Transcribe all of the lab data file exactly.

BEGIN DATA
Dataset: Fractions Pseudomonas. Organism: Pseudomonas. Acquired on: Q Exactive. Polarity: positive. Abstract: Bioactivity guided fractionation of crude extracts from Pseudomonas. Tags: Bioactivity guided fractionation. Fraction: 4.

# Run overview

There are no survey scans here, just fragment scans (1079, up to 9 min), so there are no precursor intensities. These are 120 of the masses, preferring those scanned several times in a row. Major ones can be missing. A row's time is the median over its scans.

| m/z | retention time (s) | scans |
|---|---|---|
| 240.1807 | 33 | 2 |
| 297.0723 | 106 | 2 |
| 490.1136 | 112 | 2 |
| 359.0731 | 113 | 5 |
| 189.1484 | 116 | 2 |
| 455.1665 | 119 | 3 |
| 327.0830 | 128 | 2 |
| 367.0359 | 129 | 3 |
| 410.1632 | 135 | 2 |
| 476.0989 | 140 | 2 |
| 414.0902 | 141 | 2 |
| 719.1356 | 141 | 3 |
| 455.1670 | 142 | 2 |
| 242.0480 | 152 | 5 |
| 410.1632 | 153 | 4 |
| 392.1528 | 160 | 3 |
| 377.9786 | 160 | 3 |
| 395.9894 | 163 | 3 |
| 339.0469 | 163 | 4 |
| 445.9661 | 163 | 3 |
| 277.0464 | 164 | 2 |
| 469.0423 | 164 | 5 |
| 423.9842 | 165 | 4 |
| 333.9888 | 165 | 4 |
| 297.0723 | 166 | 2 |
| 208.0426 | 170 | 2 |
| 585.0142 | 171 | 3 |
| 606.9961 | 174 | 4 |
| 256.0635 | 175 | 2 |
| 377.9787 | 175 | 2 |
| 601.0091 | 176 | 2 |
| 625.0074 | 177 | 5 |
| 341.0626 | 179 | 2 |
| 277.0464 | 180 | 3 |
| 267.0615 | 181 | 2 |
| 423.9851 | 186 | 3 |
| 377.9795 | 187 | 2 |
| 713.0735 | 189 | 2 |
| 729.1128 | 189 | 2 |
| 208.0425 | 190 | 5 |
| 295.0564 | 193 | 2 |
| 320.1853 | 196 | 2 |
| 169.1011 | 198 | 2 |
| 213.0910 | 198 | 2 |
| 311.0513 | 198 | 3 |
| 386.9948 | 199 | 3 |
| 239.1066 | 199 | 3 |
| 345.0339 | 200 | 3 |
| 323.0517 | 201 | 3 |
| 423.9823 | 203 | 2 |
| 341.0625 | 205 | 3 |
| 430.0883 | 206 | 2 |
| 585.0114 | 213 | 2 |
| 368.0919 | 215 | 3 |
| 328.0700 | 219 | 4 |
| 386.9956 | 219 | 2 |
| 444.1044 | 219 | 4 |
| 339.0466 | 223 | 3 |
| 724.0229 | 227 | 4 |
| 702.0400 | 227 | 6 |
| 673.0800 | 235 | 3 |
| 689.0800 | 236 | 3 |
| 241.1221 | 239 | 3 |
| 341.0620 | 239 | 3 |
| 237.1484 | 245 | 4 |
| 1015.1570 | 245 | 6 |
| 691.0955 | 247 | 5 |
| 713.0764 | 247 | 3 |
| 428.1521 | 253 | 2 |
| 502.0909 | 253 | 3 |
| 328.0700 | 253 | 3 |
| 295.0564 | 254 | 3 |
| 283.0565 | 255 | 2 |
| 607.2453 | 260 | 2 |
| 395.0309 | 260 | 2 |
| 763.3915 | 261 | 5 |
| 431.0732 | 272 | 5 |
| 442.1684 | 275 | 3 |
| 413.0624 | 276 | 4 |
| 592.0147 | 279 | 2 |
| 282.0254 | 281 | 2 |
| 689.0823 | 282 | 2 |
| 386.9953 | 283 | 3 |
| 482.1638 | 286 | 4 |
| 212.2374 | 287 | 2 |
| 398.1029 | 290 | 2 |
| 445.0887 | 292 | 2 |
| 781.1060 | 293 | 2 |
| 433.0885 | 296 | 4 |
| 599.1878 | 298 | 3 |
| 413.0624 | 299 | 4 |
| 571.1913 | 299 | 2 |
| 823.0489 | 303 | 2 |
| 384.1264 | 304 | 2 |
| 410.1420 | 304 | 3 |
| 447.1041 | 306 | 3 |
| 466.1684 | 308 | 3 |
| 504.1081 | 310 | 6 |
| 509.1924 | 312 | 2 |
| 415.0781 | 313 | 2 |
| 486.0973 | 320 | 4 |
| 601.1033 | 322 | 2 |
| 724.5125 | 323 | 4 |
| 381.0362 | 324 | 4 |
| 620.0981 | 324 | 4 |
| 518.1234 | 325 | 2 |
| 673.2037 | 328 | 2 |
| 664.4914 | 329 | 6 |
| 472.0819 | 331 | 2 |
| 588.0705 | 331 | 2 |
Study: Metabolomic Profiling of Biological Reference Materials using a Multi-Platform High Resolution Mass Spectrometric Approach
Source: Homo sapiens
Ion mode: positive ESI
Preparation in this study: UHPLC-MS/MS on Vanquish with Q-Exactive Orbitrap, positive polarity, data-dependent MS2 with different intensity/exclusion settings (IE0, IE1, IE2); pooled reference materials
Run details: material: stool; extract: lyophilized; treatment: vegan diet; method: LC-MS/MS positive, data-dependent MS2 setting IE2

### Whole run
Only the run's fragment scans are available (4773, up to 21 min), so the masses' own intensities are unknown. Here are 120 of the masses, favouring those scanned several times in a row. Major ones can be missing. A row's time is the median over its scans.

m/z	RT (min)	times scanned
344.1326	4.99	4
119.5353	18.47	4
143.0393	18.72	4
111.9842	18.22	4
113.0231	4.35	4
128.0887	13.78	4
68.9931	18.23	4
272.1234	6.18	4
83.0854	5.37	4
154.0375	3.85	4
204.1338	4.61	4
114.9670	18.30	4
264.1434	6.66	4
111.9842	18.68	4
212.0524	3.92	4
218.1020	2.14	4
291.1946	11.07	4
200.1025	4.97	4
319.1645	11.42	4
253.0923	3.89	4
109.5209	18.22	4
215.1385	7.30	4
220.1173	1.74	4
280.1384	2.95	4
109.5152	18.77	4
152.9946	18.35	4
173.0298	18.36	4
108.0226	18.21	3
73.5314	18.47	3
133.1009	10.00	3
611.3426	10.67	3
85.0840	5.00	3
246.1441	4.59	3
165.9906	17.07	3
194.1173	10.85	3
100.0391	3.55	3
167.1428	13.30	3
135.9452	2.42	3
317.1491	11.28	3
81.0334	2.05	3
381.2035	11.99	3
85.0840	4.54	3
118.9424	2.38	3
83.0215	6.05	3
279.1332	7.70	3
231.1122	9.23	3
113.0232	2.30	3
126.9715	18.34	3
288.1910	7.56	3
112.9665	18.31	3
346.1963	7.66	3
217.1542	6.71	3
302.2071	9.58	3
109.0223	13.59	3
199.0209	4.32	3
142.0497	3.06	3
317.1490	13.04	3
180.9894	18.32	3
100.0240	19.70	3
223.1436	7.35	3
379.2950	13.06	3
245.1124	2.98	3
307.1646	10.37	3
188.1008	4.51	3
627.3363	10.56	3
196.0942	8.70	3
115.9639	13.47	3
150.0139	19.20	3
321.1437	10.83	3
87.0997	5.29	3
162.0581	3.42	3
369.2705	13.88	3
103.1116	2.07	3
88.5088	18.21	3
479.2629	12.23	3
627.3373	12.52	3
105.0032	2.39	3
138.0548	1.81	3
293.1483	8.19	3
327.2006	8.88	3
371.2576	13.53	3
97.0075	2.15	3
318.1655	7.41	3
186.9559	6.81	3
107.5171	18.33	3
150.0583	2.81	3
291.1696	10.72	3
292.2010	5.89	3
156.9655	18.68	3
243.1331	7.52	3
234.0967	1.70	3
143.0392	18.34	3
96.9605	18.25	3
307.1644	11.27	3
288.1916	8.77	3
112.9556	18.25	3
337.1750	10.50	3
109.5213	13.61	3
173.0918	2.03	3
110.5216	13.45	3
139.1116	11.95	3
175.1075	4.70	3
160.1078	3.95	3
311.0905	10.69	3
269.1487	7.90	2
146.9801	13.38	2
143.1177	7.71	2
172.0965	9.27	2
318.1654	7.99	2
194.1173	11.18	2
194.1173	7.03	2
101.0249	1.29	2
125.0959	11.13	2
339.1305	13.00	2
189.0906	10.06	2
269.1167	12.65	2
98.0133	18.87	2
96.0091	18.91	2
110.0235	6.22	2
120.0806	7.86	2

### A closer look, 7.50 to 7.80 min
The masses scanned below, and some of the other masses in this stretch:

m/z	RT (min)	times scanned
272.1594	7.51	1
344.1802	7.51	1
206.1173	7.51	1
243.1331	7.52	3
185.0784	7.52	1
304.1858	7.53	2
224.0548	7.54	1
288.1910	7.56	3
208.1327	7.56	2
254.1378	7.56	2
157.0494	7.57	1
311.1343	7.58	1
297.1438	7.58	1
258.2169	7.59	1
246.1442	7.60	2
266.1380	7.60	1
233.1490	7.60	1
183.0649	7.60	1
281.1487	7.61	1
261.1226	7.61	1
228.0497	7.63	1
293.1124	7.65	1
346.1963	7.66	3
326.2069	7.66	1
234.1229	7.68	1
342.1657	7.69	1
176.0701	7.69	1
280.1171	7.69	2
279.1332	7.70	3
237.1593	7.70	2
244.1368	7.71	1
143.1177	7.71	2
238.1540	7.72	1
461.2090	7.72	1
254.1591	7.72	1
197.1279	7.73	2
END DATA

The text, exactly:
Dataset: Fractions Pseudomonas. Organism: Pseudomonas. Acquired on: Q Exactive. Polarity: positive. Abstract: Bioactivity guided fractionation of crude extracts from Pseudomonas. Tags: Bioactivity guided fractionation. Fraction: 4.

# Run overview

There are no survey scans here, just fragment scans (1079, up to 9 min), so there are no precursor intensities. These are 120 of the masses, preferring those scanned several times in a row. Major ones can be missing. A row's time is the median over its scans.

| m/z | retention time (s) | scans |
|---|---|---|
| 240.1807 | 33 | 2 |
| 297.0723 | 106 | 2 |
| 490.1136 | 112 | 2 |
| 359.0731 | 113 | 5 |
| 189.1484 | 116 | 2 |
| 455.1665 | 119 | 3 |
| 327.0830 | 128 | 2 |
| 367.0359 | 129 | 3 |
| 410.1632 | 135 | 2 |
| 476.0989 | 140 | 2 |
| 414.0902 | 141 | 2 |
| 719.1356 | 141 | 3 |
| 455.1670 | 142 | 2 |
| 242.0480 | 152 | 5 |
| 410.1632 | 153 | 4 |
| 392.1528 | 160 | 3 |
| 377.9786 | 160 | 3 |
| 395.9894 | 163 | 3 |
| 339.0469 | 163 | 4 |
| 445.9661 | 163 | 3 |
| 277.0464 | 164 | 2 |
| 469.0423 | 164 | 5 |
| 423.9842 | 165 | 4 |
| 333.9888 | 165 | 4 |
| 297.0723 | 166 | 2 |
| 208.0426 | 170 | 2 |
| 585.0142 | 171 | 3 |
| 606.9961 | 174 | 4 |
| 256.0635 | 175 | 2 |
| 377.9787 | 175 | 2 |
| 601.0091 | 176 | 2 |
| 625.0074 | 177 | 5 |
| 341.0626 | 179 | 2 |
| 277.0464 | 180 | 3 |
| 267.0615 | 181 | 2 |
| 423.9851 | 186 | 3 |
| 377.9795 | 187 | 2 |
| 713.0735 | 189 | 2 |
| 729.1128 | 189 | 2 |
| 208.0425 | 190 | 5 |
| 295.0564 | 193 | 2 |
| 320.1853 | 196 | 2 |
| 169.1011 | 198 | 2 |
| 213.0910 | 198 | 2 |
| 311.0513 | 198 | 3 |
| 386.9948 | 199 | 3 |
| 239.1066 | 199 | 3 |
| 345.0339 | 200 | 3 |
| 323.0517 | 201 | 3 |
| 423.9823 | 203 | 2 |
| 341.0625 | 205 | 3 |
| 430.0883 | 206 | 2 |
| 585.0114 | 213 | 2 |
| 368.0919 | 215 | 3 |
| 328.0700 | 219 | 4 |
| 386.9956 | 219 | 2 |
| 444.1044 | 219 | 4 |
| 339.0466 | 223 | 3 |
| 724.0229 | 227 | 4 |
| 702.0400 | 227 | 6 |
| 673.0800 | 235 | 3 |
| 689.0800 | 236 | 3 |
| 241.1221 | 239 | 3 |
| 341.0620 | 239 | 3 |
| 237.1484 | 245 | 4 |
| 1015.1570 | 245 | 6 |
| 691.0955 | 247 | 5 |
| 713.0764 | 247 | 3 |
| 428.1521 | 253 | 2 |
| 502.0909 | 253 | 3 |
| 328.0700 | 253 | 3 |
| 295.0564 | 254 | 3 |
| 283.0565 | 255 | 2 |
| 607.2453 | 260 | 2 |
| 395.0309 | 260 | 2 |
| 763.3915 | 261 | 5 |
| 431.0732 | 272 | 5 |
| 442.1684 | 275 | 3 |
| 413.0624 | 276 | 4 |
| 592.0147 | 279 | 2 |
| 282.0254 | 281 | 2 |
| 689.0823 | 282 | 2 |
| 386.9953 | 283 | 3 |
| 482.1638 | 286 | 4 |
| 212.2374 | 287 | 2 |
| 398.1029 | 290 | 2 |
| 445.0887 | 292 | 2 |
| 781.1060 | 293 | 2 |
| 433.0885 | 296 | 4 |
| 599.1878 | 298 | 3 |
| 413.0624 | 299 | 4 |
| 571.1913 | 299 | 2 |
| 823.0489 | 303 | 2 |
| 384.1264 | 304 | 2 |
| 410.1420 | 304 | 3 |
| 447.1041 | 306 | 3 |
| 466.1684 | 308 | 3 |
| 504.1081 | 310 | 6 |
| 509.1924 | 312 | 2 |
| 415.0781 | 313 | 2 |
| 486.0973 | 320 | 4 |
| 601.1033 | 322 | 2 |
| 724.5125 | 323 | 4 |
| 381.0362 | 324 | 4 |
| 620.0981 | 324 | 4 |
| 518.1234 | 325 | 2 |
| 673.2037 | 328 | 2 |
| 664.4914 | 329 | 6 |
| 472.0819 | 331 | 2 |
| 588.0705 | 331 | 2 |
Study: Metabolomic Profiling of Biological Reference Materials using a Multi-Platform High Resolution Mass Spectrometric Approach
Source: Homo sapiens
Ion mode: positive ESI
Preparation in this study: UHPLC-MS/MS on Vanquish with Q-Exactive Orbitrap, positive polarity, data-dependent MS2 with different intensity/exclusion settings (IE0, IE1, IE2); pooled reference materials
Run details: material: stool; extract: lyophilized; treatment: vegan diet; method: LC-MS/MS positive, data-dependent MS2 setting IE2

### Whole run
Only the run's fragment scans are available (4773, up to 21 min), so the masses' own intensities are unknown. Here are 120 of the masses, favouring those scanned several times in a row. Major ones can be missing. A row's time is the median over its scans.

m/z	RT (min)	times scanned
344.1326	4.99	4
119.5353	18.47	4
143.0393	18.72	4
111.9842	18.22	4
113.0231	4.35	4
128.0887	13.78	4
68.9931	18.23	4
272.1234	6.18	4
83.0854	5.37	4
154.0375	3.85	4
204.1338	4.61	4
114.9670	18.30	4
264.1434	6.66	4
111.9842	18.68	4
212.0524	3.92	4
218.1020	2.14	4
291.1946	11.07	4
200.1025	4.97	4
319.1645	11.42	4
253.0923	3.89	4
109.5209	18.22	4
215.1385	7.30	4
220.1173	1.74	4
280.1384	2.95	4
109.5152	18.77	4
152.9946	18.35	4
173.0298	18.36	4
108.0226	18.21	3
73.5314	18.47	3
133.1009	10.00	3
611.3426	10.67	3
85.0840	5.00	3
246.1441	4.59	3
165.9906	17.07	3
194.1173	10.85	3
100.0391	3.55	3
167.1428	13.30	3
135.9452	2.42	3
317.1491	11.28	3
81.0334	2.05	3
381.2035	11.99	3
85.0840	4.54	3
118.9424	2.38	3
83.0215	6.05	3
279.1332	7.70	3
231.1122	9.23	3
113.0232	2.30	3
126.9715	18.34	3
288.1910	7.56	3
112.9665	18.31	3
346.1963	7.66	3
217.1542	6.71	3
302.2071	9.58	3
109.0223	13.59	3
199.0209	4.32	3
142.0497	3.06	3
317.1490	13.04	3
180.9894	18.32	3
100.0240	19.70	3
223.1436	7.35	3
379.2950	13.06	3
245.1124	2.98	3
307.1646	10.37	3
188.1008	4.51	3
627.3363	10.56	3
196.0942	8.70	3
115.9639	13.47	3
150.0139	19.20	3
321.1437	10.83	3
87.0997	5.29	3
162.0581	3.42	3
369.2705	13.88	3
103.1116	2.07	3
88.5088	18.21	3
479.2629	12.23	3
627.3373	12.52	3
105.0032	2.39	3
138.0548	1.81	3
293.1483	8.19	3
327.2006	8.88	3
371.2576	13.53	3
97.0075	2.15	3
318.1655	7.41	3
186.9559	6.81	3
107.5171	18.33	3
150.0583	2.81	3
291.1696	10.72	3
292.2010	5.89	3
156.9655	18.68	3
243.1331	7.52	3
234.0967	1.70	3
143.0392	18.34	3
96.9605	18.25	3
307.1644	11.27	3
288.1916	8.77	3
112.9556	18.25	3
337.1750	10.50	3
109.5213	13.61	3
173.0918	2.03	3
110.5216	13.45	3
139.1116	11.95	3
175.1075	4.70	3
160.1078	3.95	3
311.0905	10.69	3
269.1487	7.90	2
146.9801	13.38	2
143.1177	7.71	2
172.0965	9.27	2
318.1654	7.99	2
194.1173	11.18	2
194.1173	7.03	2
101.0249	1.29	2
125.0959	11.13	2
339.1305	13.00	2
189.0906	10.06	2
269.1167	12.65	2
98.0133	18.87	2
96.0091	18.91	2
110.0235	6.22	2
120.0806	7.86	2

### A closer look, 7.50 to 7.80 min
The masses scanned below, and some of the other masses in this stretch:

m/z	RT (min)	times scanned
272.1594	7.51	1
344.1802	7.51	1
206.1173	7.51	1
243.1331	7.52	3
185.0784	7.52	1
304.1858	7.53	2
224.0548	7.54	1
288.1910	7.56	3
208.1327	7.56	2
254.1378	7.56	2
157.0494	7.57	1
311.1343	7.58	1
297.1438	7.58	1
258.2169	7.59	1
246.1442	7.60	2
266.1380	7.60	1
233.1490	7.60	1
183.0649	7.60	1
281.1487	7.61	1
261.1226	7.61	1
228.0497	7.63	1
293.1124	7.65	1
346.1963	7.66	3
326.2069	7.66	1
234.1229	7.68	1
342.1657	7.69	1
176.0701	7.69	1
280.1171	7.69	2
279.1332	7.70	3
237.1593	7.70	2
244.1368	7.71	1
143.1177	7.71	2
238.1540	7.72	1
461.2090	7.72	1
254.1591	7.72	1
197.1279	7.73	2